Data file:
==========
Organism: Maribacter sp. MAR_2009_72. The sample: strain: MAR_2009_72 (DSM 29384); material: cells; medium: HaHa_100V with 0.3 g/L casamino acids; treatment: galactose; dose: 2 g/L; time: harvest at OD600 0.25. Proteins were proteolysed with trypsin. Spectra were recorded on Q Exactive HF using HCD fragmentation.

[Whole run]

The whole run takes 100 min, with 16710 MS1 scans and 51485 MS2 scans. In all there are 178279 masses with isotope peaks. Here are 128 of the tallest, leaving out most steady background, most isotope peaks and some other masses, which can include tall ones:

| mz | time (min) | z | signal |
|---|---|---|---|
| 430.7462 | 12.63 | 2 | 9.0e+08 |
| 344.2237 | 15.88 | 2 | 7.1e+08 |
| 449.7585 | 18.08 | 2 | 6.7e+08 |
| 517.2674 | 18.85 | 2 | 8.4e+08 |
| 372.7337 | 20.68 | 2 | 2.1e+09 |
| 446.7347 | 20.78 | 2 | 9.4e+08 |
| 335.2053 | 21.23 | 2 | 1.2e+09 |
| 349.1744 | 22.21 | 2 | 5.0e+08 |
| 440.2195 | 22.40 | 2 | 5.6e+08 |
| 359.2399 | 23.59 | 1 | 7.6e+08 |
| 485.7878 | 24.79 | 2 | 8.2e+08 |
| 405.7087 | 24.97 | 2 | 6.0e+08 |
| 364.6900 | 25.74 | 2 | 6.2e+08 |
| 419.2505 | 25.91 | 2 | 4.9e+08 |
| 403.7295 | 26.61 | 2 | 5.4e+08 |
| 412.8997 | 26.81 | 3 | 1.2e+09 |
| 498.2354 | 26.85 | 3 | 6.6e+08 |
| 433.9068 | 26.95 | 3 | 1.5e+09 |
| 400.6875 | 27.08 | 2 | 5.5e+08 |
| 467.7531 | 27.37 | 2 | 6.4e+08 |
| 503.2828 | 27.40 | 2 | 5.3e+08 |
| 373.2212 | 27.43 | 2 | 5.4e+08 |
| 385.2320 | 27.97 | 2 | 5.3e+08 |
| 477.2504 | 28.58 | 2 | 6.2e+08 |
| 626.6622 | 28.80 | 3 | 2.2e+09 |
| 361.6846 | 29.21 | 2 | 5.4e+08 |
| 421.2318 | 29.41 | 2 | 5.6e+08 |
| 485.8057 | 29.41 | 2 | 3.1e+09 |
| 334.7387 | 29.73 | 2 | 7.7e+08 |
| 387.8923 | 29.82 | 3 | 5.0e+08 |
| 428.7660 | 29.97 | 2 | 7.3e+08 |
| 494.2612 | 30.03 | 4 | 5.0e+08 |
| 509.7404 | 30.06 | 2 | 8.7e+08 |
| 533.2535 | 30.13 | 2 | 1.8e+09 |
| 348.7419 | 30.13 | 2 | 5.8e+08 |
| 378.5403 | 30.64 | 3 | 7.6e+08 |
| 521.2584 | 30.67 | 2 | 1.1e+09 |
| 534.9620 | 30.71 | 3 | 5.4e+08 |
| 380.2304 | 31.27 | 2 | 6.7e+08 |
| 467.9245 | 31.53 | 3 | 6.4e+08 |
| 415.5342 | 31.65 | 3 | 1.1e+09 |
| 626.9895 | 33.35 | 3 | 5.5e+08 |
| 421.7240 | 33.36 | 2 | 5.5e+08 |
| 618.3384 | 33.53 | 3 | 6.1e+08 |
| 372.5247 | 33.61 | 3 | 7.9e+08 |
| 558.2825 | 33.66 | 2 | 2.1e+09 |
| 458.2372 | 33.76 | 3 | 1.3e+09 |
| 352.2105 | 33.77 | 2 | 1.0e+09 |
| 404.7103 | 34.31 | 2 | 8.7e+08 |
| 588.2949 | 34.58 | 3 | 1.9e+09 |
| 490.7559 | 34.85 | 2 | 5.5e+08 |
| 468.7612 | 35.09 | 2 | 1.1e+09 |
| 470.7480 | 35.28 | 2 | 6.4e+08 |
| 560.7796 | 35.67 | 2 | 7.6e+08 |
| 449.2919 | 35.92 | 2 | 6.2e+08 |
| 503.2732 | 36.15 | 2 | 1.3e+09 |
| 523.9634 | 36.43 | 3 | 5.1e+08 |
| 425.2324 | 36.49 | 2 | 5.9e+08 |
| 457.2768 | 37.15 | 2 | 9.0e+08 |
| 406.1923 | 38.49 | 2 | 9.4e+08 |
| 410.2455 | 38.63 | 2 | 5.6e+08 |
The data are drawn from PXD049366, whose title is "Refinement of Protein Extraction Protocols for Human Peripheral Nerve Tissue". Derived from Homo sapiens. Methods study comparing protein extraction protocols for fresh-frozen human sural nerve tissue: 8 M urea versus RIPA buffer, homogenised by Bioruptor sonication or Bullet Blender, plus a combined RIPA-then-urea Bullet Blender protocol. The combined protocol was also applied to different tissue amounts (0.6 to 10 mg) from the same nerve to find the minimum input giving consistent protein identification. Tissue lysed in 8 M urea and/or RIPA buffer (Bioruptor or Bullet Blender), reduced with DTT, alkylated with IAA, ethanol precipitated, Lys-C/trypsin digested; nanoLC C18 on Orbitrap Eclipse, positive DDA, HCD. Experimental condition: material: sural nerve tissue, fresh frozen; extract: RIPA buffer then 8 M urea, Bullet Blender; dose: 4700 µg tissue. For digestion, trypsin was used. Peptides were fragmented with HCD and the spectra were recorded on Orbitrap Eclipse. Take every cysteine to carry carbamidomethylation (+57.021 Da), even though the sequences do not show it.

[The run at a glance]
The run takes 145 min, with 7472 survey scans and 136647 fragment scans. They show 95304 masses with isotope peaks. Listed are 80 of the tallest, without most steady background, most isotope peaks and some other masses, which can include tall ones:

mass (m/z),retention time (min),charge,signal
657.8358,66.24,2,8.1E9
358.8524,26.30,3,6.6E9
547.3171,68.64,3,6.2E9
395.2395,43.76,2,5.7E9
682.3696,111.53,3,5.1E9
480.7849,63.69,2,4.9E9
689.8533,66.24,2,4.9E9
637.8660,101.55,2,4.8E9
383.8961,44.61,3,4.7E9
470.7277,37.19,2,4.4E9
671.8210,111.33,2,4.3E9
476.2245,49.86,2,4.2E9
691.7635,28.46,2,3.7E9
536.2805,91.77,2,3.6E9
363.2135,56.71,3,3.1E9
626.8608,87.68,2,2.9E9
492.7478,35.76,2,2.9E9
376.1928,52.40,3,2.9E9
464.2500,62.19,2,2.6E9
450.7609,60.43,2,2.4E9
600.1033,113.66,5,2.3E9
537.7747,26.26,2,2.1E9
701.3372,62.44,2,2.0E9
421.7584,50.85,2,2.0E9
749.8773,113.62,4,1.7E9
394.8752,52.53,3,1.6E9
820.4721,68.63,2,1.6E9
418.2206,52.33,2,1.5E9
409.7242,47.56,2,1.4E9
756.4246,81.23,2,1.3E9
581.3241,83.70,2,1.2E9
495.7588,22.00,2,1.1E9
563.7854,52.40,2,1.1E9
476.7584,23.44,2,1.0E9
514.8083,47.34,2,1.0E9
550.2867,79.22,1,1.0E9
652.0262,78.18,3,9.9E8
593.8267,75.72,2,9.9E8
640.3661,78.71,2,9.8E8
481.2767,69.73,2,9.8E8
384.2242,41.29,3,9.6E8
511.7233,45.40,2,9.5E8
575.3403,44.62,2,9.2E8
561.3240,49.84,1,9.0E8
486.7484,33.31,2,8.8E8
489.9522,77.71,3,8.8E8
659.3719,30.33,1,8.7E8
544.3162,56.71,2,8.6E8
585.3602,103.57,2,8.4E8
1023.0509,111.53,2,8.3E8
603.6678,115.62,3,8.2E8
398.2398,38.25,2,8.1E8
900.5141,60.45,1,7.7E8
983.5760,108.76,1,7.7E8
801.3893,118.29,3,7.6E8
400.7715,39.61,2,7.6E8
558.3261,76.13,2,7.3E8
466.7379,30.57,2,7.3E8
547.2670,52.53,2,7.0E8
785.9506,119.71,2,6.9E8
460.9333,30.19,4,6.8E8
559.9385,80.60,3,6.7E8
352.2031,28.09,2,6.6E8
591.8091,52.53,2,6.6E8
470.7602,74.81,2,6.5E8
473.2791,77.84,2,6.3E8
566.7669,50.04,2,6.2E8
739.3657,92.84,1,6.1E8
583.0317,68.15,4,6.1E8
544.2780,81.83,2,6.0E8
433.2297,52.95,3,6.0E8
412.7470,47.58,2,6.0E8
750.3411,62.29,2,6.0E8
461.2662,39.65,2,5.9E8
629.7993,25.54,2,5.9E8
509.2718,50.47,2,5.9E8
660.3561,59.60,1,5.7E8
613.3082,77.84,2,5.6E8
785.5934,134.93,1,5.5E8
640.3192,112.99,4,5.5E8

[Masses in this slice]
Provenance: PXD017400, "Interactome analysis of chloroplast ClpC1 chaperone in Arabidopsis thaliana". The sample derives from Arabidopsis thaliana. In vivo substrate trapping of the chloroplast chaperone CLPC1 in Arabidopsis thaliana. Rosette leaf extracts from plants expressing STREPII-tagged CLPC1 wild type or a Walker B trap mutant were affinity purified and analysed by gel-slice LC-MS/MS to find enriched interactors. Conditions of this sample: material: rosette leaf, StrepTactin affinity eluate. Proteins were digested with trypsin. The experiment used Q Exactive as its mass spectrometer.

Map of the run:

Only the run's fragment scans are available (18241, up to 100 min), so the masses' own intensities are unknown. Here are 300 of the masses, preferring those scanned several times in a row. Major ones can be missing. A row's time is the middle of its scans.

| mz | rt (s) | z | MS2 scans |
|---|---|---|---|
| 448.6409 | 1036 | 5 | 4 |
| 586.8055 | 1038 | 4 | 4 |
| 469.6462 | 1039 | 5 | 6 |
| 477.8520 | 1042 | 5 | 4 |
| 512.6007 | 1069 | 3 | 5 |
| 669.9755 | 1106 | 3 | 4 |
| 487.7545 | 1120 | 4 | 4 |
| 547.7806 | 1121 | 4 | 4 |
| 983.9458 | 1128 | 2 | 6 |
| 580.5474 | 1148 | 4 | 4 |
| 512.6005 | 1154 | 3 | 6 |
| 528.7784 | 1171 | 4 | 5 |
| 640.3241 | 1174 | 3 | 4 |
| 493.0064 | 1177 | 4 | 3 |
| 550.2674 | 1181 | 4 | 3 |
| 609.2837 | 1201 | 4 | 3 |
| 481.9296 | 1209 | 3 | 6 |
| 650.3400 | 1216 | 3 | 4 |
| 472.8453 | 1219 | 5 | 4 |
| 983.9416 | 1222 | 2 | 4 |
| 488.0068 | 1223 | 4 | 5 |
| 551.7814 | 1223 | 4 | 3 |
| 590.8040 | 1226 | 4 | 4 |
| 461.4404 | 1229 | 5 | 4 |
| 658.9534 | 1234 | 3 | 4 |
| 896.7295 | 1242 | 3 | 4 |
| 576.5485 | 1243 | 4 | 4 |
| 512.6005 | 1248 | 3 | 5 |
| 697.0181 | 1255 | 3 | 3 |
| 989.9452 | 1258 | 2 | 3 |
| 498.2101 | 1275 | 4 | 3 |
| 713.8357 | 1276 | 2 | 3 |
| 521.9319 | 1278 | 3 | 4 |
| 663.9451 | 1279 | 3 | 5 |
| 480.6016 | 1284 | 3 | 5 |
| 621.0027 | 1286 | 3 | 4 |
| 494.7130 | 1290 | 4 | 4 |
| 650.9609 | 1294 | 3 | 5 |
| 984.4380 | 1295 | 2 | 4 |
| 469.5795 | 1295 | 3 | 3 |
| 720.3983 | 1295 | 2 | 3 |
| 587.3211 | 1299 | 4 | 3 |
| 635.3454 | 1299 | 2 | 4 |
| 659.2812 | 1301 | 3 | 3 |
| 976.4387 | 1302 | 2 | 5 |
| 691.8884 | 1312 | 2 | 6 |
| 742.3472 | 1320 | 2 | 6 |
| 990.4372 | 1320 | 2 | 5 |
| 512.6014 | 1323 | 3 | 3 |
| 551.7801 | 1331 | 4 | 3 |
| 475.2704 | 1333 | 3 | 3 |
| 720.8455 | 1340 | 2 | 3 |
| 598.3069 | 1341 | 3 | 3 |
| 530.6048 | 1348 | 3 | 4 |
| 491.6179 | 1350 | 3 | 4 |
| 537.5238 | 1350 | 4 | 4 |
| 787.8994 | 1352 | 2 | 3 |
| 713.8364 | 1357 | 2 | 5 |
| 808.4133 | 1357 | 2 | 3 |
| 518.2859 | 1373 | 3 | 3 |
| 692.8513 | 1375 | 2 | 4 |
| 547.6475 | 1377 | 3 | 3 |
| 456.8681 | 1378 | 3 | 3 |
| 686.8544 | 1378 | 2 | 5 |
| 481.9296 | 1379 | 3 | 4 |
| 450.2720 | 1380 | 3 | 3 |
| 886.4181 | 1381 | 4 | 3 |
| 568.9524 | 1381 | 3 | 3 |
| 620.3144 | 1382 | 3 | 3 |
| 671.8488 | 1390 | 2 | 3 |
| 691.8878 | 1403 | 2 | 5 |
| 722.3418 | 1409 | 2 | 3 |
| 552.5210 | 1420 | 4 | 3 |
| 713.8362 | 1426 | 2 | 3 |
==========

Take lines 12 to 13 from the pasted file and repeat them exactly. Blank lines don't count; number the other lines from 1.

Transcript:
| 335.2053 | 21.23 | 2 | 1.2e+09 |
| 349.1744 | 22.21 | 2 | 5.0e+08 |